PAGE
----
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Security, it’s time to dance with the DevOps

Security are the next people in mainstream IT organisations (horses if you prefer) who need to start writing lots of code.  Many other types of people have already joined the coding party:

  • Developers started it(!),
  • Testers joined (automated testing done properly i.e, not recording mouse clicks),
  • Infrastructure and Networking joined (IaaS and SDN),
  • Middleware teams joined (e.g. Chef, Docker),
  • …and the latter 3 even joined together to build platform applications (PaaS / PaaA).

Only Security teams are still gingerly sipping a drink on the edge of the dance floor and watching the others.  Or perhaps waiting until the end of each song and shouting out complaints about anything making them unhappy.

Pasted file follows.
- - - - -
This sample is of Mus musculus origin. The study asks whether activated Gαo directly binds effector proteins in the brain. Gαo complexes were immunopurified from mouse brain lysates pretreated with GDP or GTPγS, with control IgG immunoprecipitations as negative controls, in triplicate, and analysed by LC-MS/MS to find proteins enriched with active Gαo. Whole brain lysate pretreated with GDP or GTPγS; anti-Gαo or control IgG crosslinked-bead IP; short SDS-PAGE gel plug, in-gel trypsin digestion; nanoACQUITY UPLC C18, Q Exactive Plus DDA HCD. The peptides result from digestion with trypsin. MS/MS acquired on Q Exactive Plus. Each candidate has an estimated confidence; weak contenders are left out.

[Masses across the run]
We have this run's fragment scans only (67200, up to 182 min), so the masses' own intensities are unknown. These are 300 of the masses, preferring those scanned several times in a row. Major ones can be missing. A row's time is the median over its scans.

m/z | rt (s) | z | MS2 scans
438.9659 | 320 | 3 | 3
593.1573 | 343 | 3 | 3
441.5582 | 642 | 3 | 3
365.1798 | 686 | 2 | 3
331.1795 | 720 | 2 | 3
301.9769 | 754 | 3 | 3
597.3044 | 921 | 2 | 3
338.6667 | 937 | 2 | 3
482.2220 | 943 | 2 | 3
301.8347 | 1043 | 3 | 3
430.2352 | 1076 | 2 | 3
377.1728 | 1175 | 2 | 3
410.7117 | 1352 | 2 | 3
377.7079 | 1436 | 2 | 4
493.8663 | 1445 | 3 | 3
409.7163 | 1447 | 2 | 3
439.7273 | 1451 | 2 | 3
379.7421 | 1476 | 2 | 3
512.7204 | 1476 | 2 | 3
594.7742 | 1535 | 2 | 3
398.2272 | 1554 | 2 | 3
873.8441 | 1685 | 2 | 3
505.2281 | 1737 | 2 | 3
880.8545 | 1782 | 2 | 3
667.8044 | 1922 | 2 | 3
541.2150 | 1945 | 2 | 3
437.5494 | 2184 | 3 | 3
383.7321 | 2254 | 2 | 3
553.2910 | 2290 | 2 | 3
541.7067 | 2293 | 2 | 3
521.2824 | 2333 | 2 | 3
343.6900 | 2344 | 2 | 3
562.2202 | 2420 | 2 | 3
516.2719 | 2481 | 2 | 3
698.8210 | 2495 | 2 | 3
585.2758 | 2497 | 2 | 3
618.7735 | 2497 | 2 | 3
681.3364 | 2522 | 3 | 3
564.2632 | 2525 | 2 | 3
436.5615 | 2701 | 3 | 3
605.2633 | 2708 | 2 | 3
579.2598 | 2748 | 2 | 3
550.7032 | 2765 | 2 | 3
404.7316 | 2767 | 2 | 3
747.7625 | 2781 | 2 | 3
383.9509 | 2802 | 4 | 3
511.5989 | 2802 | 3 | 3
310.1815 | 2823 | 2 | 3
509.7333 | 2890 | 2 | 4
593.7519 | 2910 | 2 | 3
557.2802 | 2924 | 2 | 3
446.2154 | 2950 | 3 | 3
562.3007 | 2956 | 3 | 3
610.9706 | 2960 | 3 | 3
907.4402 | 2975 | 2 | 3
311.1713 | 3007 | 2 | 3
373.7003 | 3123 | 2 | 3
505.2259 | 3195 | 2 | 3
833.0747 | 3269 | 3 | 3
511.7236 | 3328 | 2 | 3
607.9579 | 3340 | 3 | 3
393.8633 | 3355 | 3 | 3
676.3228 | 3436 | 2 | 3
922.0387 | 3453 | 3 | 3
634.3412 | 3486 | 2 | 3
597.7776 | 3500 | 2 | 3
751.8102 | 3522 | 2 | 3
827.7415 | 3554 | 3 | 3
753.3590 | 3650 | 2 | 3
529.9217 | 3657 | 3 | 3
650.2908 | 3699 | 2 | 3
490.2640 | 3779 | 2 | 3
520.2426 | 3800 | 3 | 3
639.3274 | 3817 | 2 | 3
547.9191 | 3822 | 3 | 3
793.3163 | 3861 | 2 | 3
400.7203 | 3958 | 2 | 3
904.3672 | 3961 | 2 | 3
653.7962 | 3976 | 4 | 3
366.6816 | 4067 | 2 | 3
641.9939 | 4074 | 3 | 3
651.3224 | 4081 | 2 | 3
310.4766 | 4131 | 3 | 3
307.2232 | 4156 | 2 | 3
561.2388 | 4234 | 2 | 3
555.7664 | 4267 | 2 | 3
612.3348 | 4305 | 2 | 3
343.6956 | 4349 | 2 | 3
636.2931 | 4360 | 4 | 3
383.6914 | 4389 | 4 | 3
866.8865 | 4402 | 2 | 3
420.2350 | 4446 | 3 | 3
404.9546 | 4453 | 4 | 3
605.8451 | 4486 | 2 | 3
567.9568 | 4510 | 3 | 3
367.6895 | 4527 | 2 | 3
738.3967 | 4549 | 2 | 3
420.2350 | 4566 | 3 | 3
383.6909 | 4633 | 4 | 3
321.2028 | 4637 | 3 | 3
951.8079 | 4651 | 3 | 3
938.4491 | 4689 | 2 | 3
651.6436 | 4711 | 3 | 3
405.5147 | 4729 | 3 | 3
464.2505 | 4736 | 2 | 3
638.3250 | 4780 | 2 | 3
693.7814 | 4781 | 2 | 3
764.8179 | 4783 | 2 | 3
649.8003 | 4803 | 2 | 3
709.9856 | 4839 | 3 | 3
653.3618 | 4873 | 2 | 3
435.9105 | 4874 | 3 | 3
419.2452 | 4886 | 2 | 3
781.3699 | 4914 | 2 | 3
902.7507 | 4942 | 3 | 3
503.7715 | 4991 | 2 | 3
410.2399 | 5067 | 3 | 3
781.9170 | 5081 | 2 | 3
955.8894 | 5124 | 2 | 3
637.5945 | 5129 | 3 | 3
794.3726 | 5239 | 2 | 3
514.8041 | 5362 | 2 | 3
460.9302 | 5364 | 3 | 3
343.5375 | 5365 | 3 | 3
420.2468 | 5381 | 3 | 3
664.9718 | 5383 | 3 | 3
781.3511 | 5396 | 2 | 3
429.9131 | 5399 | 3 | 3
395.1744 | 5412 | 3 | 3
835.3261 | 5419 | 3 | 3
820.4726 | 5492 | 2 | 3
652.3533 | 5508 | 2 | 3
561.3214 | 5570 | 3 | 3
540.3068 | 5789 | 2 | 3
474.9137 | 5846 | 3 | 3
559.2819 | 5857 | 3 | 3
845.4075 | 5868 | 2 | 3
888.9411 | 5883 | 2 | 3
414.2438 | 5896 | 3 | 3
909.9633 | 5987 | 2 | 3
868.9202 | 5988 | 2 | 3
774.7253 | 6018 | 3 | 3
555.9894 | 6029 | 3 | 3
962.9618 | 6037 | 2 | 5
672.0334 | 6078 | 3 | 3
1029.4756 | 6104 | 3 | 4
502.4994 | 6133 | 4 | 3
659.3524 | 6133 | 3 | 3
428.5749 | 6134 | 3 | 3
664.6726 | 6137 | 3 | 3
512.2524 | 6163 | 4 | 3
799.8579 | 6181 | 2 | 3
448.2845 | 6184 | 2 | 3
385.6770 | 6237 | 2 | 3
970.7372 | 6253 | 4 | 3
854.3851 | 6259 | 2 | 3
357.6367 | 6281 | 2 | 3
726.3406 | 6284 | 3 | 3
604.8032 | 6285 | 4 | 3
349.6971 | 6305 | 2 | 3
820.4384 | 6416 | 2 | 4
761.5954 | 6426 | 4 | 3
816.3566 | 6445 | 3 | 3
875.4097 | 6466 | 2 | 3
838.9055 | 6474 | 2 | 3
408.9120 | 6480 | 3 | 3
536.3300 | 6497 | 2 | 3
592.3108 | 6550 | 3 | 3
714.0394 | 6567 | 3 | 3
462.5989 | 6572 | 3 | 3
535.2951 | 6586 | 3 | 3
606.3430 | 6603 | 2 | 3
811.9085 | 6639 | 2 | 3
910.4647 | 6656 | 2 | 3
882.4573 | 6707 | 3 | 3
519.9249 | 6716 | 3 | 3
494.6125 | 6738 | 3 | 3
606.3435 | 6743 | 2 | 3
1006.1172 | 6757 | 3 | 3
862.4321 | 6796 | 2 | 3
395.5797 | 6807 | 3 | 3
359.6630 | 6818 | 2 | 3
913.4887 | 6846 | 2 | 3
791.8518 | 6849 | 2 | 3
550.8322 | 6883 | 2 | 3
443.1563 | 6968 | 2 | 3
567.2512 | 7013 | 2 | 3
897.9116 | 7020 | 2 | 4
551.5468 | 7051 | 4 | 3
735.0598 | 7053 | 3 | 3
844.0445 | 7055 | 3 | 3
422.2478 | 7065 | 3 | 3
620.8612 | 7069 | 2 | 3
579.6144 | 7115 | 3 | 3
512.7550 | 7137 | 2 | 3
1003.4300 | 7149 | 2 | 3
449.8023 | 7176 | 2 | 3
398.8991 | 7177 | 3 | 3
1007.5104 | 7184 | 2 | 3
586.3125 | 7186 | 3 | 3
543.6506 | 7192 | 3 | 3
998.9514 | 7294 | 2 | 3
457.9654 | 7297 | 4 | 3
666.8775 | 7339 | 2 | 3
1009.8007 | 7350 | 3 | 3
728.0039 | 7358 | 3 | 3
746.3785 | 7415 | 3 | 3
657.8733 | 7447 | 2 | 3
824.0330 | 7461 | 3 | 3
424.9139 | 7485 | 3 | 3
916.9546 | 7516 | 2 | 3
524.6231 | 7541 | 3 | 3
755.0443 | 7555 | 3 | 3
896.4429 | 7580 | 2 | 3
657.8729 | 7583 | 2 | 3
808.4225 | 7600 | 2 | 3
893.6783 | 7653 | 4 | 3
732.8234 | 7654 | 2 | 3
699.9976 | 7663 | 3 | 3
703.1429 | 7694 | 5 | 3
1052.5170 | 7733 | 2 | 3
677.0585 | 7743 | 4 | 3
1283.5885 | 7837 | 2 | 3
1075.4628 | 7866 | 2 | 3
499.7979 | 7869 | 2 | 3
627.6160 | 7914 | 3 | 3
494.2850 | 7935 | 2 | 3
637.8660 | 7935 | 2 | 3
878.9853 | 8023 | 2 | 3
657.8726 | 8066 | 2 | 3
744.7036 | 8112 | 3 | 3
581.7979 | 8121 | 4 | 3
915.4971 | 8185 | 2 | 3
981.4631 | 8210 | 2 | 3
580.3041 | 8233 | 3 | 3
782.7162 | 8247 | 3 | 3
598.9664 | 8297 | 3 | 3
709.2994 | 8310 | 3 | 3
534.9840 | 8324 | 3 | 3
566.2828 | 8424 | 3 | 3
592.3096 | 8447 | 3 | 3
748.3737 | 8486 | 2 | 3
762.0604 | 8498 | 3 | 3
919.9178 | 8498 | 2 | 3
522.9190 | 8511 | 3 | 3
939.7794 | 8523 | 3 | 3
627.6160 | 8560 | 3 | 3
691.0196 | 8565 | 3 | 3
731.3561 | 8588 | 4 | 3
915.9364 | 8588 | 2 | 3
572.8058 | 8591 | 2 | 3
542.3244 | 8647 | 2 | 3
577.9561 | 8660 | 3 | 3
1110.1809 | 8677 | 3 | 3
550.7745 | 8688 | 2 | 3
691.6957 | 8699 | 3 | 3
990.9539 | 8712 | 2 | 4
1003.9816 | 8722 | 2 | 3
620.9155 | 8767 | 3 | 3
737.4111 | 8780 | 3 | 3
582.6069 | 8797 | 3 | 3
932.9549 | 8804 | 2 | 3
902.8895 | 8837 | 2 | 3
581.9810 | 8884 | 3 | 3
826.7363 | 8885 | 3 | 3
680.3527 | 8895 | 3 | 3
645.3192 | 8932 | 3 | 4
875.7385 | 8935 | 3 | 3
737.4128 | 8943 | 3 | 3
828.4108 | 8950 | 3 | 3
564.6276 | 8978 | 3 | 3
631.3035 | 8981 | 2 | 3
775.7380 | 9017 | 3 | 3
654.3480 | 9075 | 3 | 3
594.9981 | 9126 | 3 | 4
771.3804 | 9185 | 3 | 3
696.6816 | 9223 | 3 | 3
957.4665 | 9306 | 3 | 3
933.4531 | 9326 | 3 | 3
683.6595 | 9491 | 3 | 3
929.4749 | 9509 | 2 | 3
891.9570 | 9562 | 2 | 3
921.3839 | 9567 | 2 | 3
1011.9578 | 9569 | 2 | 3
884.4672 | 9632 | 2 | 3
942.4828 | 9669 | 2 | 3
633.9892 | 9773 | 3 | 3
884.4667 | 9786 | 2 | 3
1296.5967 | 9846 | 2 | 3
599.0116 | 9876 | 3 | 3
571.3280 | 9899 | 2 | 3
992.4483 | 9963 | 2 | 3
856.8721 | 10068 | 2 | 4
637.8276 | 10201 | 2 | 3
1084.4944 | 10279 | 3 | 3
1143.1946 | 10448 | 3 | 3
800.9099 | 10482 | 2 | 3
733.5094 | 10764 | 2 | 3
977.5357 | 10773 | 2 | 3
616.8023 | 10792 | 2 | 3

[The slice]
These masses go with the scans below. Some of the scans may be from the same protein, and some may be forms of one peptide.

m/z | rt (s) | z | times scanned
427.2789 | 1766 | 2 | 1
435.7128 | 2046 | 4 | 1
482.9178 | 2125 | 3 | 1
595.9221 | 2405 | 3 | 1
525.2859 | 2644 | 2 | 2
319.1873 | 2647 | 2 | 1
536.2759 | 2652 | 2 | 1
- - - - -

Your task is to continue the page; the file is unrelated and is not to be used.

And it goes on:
So dance (code) Security teams… you’ll be fine and the party needs you.

We know Deming wouldn’t be happy with practices such as 11th hour pen testing.

Inspection does not improve the quality, nor guarantee quality. Inspection is too late. The quality, good or bad, is already in the product. As Harold F. Dodge said, “You can not inspect quality into a product.”

There are lots of neat ways Security teams can write code:

  • Build-time checks on 3rd party dependencies e.g. the OWASP Dependency-Check Plugin or Black Duck (even legal departments may want to dance for that)
  • Unit tests
  • Static code analysis focused on security e.g. SonarQube
  • Write runtime security checks (heck even do BDD and use something like Cucumber to capture malicious use cases).
  • Penetration testing during a continuous delivery pipeline e.g. using OWASP ZAPP
  • Many more opportunities I’m sure – feel free to add them as comments to this blog.

I’m not suggesting this idea is new, for example this document was from 2006.  I just still don’t see evidence of enough of it.

So Security teams – if you haven’t already, it’s time to download an IDE!